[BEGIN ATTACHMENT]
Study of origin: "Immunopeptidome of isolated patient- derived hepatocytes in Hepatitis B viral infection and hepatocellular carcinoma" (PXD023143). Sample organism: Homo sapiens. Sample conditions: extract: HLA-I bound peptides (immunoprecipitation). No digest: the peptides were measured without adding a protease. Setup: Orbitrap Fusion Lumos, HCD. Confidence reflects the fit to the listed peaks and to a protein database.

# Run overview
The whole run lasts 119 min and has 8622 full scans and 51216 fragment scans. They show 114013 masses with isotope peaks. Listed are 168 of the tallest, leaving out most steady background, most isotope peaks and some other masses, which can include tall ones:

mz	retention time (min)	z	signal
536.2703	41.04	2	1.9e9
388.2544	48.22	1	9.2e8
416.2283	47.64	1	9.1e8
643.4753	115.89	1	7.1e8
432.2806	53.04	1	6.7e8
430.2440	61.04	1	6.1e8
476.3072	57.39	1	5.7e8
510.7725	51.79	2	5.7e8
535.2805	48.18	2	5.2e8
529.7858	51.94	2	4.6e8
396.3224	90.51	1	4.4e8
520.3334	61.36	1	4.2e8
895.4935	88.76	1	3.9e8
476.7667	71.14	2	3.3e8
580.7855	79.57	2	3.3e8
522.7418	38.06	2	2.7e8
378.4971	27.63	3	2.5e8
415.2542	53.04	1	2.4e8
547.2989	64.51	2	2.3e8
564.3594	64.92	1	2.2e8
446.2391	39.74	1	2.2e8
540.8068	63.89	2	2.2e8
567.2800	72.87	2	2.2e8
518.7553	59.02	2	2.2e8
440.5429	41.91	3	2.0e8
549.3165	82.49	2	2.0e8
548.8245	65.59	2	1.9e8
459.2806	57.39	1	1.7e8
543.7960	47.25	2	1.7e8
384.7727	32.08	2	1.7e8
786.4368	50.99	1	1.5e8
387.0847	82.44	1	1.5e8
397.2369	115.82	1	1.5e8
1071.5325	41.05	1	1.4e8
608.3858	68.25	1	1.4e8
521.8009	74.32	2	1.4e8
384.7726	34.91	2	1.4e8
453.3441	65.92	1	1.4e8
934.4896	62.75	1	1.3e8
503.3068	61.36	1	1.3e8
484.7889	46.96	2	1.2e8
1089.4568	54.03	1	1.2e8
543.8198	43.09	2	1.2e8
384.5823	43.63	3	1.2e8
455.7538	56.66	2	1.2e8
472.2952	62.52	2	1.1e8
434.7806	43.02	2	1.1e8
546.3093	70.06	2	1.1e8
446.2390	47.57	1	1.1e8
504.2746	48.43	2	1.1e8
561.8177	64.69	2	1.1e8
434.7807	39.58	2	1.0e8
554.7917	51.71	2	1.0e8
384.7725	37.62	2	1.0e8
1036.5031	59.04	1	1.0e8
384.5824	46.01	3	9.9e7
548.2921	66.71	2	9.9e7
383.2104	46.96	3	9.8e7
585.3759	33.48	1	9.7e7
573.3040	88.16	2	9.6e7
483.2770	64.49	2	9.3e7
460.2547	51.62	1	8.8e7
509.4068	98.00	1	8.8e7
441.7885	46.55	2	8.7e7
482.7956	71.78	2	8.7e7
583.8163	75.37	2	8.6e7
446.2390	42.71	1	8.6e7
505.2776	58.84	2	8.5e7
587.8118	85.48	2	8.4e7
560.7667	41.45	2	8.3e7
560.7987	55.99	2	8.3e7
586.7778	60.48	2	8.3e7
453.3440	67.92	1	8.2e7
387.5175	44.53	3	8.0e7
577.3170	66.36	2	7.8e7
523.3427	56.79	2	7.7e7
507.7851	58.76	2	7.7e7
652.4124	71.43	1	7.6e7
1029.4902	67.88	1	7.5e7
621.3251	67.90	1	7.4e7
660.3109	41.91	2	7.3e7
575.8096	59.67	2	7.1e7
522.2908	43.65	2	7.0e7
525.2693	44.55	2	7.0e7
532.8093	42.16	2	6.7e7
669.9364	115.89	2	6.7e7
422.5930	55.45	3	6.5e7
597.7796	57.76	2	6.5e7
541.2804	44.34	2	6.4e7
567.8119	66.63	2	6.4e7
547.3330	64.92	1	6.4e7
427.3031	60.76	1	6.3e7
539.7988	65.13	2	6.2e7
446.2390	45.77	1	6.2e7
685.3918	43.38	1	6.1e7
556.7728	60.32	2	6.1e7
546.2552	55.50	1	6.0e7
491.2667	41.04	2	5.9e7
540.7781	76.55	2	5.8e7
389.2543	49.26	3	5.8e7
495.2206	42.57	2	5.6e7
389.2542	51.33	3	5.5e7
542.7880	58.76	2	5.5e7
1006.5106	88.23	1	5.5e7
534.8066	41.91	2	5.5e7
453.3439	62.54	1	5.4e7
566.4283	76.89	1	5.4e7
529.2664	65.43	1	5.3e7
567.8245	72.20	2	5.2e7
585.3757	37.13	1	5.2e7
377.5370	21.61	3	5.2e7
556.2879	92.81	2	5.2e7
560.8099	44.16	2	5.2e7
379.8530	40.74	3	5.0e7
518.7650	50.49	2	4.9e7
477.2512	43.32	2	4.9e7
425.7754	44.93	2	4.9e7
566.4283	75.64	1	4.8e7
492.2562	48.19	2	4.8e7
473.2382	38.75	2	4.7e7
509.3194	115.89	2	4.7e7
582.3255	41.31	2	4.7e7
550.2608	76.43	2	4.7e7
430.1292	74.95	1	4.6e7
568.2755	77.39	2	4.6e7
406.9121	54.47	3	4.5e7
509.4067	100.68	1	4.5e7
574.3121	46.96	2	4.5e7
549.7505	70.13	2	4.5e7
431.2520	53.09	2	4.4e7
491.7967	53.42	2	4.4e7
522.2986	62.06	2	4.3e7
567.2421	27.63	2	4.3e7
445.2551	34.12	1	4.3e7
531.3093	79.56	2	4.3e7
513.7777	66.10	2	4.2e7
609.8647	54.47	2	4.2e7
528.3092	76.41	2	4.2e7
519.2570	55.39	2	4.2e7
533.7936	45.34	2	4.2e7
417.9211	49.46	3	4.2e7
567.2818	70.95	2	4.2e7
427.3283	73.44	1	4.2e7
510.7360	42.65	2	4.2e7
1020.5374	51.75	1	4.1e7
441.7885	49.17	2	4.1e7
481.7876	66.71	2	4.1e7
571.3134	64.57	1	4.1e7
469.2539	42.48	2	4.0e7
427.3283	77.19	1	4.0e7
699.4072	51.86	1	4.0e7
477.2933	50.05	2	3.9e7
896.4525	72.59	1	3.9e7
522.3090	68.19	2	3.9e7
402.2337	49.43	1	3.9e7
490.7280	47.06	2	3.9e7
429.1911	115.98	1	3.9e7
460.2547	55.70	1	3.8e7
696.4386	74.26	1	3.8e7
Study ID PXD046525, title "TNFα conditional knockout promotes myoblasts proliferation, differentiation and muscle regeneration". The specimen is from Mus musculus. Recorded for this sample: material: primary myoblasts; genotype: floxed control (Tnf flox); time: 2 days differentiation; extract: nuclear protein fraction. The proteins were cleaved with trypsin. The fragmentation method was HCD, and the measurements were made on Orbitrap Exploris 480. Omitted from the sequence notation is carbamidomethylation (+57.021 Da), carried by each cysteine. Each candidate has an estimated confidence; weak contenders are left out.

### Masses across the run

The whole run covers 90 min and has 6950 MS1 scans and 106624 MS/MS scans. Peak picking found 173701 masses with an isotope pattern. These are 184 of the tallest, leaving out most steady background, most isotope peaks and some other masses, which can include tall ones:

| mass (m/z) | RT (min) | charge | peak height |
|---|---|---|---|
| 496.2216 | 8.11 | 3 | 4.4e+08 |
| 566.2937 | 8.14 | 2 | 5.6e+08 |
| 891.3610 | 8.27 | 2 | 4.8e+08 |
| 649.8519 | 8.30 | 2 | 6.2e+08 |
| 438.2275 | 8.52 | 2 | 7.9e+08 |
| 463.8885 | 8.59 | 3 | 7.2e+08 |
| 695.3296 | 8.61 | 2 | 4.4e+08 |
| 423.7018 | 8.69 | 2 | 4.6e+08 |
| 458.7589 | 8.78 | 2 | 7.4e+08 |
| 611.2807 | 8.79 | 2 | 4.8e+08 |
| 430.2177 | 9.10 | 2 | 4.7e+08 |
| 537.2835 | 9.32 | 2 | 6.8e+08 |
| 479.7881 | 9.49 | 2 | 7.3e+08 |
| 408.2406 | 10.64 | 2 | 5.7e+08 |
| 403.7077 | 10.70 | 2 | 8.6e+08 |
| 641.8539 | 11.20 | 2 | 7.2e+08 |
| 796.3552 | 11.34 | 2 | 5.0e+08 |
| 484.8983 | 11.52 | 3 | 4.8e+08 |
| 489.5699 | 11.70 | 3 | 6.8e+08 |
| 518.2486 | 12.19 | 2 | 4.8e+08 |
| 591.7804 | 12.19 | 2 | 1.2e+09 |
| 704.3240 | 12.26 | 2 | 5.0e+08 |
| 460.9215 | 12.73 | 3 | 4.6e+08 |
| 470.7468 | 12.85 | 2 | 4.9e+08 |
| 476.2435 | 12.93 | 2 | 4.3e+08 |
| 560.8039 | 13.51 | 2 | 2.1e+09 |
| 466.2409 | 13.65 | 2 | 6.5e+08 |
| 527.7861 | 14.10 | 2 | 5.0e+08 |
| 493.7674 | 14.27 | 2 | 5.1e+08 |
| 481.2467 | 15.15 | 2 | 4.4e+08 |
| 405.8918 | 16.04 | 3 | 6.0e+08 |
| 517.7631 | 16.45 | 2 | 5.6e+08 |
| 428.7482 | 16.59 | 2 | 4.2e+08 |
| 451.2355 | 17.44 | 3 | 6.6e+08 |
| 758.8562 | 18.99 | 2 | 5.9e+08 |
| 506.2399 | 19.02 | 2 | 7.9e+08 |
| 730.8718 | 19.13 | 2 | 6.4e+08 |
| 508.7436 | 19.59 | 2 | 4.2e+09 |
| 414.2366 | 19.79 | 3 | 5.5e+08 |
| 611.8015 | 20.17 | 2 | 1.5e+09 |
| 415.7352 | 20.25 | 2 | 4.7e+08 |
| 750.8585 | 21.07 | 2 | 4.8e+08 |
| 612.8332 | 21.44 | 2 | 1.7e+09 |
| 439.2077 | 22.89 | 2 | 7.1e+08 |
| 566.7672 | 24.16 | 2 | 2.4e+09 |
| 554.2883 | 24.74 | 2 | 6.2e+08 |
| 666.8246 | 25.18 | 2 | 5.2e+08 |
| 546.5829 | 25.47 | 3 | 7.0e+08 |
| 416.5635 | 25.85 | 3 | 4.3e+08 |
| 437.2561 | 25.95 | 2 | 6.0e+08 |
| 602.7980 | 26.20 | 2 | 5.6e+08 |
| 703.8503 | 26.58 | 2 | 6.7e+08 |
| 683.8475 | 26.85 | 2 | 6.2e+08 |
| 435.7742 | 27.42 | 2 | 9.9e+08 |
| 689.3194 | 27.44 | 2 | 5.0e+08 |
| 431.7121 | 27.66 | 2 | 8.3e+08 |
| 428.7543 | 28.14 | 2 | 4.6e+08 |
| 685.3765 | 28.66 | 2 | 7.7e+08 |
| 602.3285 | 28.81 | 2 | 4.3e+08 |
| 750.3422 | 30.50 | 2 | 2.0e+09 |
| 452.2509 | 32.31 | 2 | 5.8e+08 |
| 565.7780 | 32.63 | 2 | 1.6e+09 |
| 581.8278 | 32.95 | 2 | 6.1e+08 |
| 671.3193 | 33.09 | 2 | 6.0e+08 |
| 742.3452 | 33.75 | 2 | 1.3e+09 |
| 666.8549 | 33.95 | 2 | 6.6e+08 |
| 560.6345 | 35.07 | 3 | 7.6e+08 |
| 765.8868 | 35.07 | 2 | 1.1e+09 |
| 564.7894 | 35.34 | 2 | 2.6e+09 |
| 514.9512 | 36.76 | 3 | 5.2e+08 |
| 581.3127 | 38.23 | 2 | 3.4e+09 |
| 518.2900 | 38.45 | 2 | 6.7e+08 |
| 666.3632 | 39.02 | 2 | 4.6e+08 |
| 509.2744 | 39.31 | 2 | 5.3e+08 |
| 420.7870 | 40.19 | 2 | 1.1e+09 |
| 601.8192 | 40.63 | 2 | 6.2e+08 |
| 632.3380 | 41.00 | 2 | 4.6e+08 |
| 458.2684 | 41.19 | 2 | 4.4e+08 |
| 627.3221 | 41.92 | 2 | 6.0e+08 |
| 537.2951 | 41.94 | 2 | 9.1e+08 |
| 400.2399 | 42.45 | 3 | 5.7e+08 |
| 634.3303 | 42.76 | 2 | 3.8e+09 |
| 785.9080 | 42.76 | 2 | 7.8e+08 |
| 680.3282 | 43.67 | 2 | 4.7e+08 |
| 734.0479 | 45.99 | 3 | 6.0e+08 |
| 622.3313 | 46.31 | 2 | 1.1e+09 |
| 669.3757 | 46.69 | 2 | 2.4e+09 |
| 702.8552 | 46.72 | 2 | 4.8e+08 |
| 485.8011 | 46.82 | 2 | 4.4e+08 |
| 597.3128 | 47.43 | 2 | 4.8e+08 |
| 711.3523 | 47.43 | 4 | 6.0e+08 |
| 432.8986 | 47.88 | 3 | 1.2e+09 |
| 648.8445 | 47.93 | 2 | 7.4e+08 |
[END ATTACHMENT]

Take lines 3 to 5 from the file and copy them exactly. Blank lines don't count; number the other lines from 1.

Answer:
The whole run lasts 119 min and has 8622 full scans and 51216 fragment scans. They show 114013 masses with isotope peaks. Listed are 168 of the tallest, leaving out most steady background, most isotope peaks and some other masses, which can include tall ones:

mz	retention time (min)	z	signal
536.2703	41.04	2	1.9e9